Pager PTSD… A Beep that Won’t Go Away

It’s Friday night and I’m not on call. It’s a welcome break from a hectic and stressful 80+ hour work week. We are about to sit down to watch a movie – popcorn included of course – and enjoy a nice relaxing evening. The microwave starts beeping to let us know that the popcorn is ready. As the beeping continues my heart rate and blood pressure increase ever so slightly, and I reach down towards my left hip. But something is amiss…

The beep of our microwave is eerily similar to the sound my pager makes when I’m on call at the hospital. Of course, the weird thing is that tonight I’m not on call! Yet I still reflexively reach towards my hip, my mind assured that there is a threat to someone’s life, a threat that I might be able to fix. It’s “pager PTSD”, a condition that seems to afflict many young medical trainees.

I’ve tried battling this baffling condition, but to no avail. Perhaps a different beep tone on my pager’s settings would do the trick? It worked for a little while, but invariably my mind would pick out the tone in a favorite TV show and I’m right back to square one… Reaching for that damn left hip.

I’ve even tried putting my pager on vibrate mode. This also worked for a little while until my psyche accommodated… The gentle pull of a blanket, or even my shirt moving in the wind would mimic the vibration, and of course I would reach down. Clearly, someone needed my help, and if I wasn’t there to answer the chirp (or this time vibration) of the pager something catastrophic might happen.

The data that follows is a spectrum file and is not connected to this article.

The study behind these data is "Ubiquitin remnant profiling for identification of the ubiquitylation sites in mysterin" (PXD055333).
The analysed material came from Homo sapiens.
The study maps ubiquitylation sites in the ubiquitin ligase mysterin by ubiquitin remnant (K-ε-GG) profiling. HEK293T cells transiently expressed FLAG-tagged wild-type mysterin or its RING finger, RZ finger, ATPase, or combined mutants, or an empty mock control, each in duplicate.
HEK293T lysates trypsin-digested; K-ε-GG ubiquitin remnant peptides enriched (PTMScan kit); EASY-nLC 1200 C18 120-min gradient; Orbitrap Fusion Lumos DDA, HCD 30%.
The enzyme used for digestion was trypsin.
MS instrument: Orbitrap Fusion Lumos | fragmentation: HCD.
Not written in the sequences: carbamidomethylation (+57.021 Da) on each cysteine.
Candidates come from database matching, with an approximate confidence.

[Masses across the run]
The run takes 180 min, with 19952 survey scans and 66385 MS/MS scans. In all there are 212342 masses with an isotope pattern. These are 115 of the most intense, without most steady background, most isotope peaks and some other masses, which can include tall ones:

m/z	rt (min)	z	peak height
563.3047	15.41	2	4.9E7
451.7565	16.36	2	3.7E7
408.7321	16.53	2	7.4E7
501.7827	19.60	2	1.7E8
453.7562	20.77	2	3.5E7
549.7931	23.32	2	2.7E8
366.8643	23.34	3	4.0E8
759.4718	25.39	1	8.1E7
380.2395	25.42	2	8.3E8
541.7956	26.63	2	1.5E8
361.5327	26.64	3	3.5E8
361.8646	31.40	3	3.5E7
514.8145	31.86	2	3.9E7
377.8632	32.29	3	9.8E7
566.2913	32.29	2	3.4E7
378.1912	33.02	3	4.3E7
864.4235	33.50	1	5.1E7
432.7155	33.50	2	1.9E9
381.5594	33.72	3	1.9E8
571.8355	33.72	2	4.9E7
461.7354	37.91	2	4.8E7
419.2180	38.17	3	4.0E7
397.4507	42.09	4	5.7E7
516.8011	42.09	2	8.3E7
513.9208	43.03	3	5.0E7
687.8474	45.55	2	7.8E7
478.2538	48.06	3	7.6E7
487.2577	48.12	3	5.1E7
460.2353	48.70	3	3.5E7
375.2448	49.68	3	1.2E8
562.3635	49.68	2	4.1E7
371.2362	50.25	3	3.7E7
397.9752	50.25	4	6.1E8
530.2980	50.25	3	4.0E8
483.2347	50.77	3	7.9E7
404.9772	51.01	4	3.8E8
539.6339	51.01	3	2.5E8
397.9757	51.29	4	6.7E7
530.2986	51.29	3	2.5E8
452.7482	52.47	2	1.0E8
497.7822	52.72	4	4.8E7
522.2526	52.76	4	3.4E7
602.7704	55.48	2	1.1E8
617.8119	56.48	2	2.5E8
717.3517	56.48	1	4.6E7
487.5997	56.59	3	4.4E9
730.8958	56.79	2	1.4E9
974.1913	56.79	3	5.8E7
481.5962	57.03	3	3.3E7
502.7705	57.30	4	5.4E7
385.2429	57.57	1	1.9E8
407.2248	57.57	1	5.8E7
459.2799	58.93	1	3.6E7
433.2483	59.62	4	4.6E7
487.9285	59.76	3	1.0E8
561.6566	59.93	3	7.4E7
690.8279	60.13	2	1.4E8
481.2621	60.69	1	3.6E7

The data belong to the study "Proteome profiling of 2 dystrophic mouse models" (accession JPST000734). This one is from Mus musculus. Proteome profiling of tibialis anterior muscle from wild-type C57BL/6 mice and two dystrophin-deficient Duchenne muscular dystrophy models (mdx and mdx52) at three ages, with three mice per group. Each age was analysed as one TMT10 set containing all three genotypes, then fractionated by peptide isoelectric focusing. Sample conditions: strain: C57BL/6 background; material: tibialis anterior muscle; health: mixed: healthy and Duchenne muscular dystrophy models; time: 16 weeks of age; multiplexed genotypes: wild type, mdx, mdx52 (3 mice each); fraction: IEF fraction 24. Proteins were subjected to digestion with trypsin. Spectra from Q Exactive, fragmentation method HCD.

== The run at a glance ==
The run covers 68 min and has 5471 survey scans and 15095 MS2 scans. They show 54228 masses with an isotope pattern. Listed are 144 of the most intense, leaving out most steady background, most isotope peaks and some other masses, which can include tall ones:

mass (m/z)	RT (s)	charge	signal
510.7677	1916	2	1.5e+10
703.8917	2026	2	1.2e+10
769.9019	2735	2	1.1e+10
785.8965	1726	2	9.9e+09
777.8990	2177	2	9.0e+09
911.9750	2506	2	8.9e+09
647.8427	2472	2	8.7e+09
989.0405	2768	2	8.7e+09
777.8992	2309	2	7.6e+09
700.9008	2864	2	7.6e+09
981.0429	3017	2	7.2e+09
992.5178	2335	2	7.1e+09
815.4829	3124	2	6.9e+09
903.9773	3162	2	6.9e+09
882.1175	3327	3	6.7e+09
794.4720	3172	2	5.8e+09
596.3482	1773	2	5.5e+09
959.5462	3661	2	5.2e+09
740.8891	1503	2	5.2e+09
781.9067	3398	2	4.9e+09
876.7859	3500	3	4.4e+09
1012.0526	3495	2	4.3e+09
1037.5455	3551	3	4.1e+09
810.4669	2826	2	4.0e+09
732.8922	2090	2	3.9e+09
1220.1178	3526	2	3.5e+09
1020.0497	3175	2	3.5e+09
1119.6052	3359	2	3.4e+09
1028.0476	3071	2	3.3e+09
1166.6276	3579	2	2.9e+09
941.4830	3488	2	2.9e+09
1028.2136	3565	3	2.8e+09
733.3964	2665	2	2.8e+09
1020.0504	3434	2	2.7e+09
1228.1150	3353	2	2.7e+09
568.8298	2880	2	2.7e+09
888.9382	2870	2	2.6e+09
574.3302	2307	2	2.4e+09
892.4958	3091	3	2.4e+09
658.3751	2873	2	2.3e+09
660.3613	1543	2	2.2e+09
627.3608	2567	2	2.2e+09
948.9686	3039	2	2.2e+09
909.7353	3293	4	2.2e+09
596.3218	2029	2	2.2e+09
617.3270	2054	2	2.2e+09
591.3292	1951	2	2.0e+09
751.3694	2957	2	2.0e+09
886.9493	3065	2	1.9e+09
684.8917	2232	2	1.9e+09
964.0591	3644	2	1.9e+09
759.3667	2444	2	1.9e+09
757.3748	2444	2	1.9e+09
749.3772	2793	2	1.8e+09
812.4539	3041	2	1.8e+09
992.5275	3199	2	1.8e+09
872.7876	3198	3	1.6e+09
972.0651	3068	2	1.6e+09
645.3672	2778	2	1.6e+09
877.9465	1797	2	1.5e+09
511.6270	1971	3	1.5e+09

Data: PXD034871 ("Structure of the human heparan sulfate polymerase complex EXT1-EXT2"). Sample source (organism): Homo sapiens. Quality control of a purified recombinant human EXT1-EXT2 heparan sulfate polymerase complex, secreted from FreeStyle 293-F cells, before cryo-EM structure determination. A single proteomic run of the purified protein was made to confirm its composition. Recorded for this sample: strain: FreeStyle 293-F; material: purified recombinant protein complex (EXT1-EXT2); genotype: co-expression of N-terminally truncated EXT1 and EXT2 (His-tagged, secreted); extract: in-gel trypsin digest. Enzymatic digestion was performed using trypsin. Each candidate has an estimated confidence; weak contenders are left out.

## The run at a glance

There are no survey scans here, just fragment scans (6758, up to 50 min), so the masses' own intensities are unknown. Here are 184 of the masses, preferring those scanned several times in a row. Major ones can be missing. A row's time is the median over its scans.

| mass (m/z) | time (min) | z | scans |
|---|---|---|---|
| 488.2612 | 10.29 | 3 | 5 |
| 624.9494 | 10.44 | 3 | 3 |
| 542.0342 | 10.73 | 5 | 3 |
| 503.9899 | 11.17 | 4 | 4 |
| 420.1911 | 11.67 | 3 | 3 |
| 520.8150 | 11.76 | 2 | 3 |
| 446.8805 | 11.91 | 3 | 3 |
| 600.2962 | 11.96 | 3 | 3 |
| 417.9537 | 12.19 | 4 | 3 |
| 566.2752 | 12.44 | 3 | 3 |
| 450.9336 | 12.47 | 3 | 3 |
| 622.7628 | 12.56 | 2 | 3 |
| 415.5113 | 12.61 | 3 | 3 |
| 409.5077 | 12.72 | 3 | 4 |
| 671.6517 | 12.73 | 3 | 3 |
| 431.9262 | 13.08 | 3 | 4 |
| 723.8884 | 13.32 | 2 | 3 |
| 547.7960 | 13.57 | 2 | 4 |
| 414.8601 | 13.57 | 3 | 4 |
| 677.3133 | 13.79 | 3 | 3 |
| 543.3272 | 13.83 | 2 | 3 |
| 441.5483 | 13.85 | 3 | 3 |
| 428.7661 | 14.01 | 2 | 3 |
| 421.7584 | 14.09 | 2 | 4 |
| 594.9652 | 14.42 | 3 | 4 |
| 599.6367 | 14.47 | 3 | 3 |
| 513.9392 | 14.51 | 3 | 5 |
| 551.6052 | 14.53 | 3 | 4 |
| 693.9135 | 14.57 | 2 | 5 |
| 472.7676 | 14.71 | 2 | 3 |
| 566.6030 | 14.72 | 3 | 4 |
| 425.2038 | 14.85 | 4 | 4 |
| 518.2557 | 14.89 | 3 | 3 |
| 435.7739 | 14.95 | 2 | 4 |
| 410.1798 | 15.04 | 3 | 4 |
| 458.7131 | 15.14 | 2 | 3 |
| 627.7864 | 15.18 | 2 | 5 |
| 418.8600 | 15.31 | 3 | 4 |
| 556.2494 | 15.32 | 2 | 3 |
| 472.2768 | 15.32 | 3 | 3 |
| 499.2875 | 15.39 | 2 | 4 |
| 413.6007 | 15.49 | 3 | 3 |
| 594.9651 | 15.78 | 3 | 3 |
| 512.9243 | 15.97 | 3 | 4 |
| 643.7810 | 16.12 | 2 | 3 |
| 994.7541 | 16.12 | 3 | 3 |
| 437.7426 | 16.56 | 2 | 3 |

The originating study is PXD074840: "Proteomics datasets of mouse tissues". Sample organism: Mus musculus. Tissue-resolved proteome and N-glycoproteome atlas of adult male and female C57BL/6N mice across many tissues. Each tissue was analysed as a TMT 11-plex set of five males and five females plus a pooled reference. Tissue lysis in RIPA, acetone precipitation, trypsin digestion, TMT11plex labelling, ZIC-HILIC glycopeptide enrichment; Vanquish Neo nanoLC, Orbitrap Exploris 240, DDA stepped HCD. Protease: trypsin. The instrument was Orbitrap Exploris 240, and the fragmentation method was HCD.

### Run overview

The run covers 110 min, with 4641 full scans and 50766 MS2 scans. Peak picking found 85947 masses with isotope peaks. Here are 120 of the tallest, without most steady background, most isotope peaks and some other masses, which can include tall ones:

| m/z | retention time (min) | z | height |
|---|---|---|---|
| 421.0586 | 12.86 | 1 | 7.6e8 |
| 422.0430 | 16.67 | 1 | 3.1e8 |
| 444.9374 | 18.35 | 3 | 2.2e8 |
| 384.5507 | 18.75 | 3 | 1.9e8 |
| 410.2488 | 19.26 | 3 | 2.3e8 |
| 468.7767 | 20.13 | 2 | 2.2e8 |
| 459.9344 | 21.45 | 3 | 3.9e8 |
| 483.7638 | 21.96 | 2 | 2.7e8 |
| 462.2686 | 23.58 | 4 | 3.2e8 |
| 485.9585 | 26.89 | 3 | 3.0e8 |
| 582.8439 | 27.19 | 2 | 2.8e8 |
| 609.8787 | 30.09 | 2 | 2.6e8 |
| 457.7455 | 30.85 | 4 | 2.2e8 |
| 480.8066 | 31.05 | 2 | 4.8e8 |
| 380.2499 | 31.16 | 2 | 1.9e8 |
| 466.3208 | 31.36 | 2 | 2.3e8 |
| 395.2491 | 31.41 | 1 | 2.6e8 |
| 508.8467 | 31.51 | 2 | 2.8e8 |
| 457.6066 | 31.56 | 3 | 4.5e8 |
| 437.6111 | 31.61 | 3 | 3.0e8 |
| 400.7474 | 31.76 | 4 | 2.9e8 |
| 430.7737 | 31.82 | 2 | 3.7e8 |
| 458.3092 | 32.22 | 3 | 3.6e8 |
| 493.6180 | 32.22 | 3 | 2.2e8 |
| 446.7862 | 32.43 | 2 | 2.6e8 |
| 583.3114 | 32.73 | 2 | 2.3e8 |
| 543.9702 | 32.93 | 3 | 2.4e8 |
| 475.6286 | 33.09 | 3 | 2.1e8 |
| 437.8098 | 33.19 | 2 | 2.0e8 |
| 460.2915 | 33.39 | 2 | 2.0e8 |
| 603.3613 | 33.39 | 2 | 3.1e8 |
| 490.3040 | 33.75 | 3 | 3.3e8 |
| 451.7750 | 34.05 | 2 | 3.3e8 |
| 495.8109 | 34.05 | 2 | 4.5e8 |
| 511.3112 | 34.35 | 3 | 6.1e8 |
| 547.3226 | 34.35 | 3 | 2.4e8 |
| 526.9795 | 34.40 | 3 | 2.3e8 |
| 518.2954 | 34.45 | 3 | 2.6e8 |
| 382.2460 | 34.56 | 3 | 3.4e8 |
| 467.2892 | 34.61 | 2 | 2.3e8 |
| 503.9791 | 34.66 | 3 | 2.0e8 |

A close friend of mine has a similar story… Although his is a bit more intense! As a soldier in Afghanistan, he would carry a 9mm handgun on his left hip. In hairy situations he’d reach towards his "nine" in case he needed to quickly defend himself. After his second tour he confided that whenever he heard a loud sound, like a car backfiring, or an ambulance siren, he would instinctively reach towards his left hip, hoping that his gun was there to keep him safe.

Unlike my buddy, we are never personally in danger when our pager’s start chirping. And please don’t get me wrong, most pages a doctor receives are not "life and death" situations. In fact, most are easy to handle, a potassium replacement order here, or a Tylenol order there. However, the real problem lies in the fact that every time the pager starts beeping it’s dealer’s choice. It might be something simple, or it might be someone bleeding to death. You don’t know until you reach down and check the message sitting on your left hip.

It’s funny, but humans are not that much different than animals. We can be conditioned to experience a surge of catecholamines. Like a mouse that gets an electric shock a couple of seconds after a tone is played. As the tone goes off the mouse gets visibly nervous, its heart rate and blood pressure start to rise until the shock is administered. It’s similar in pager PTSD, although the mouse is some poor intern, nervously navigating the hospital, waiting for the next medical emergency to present itself.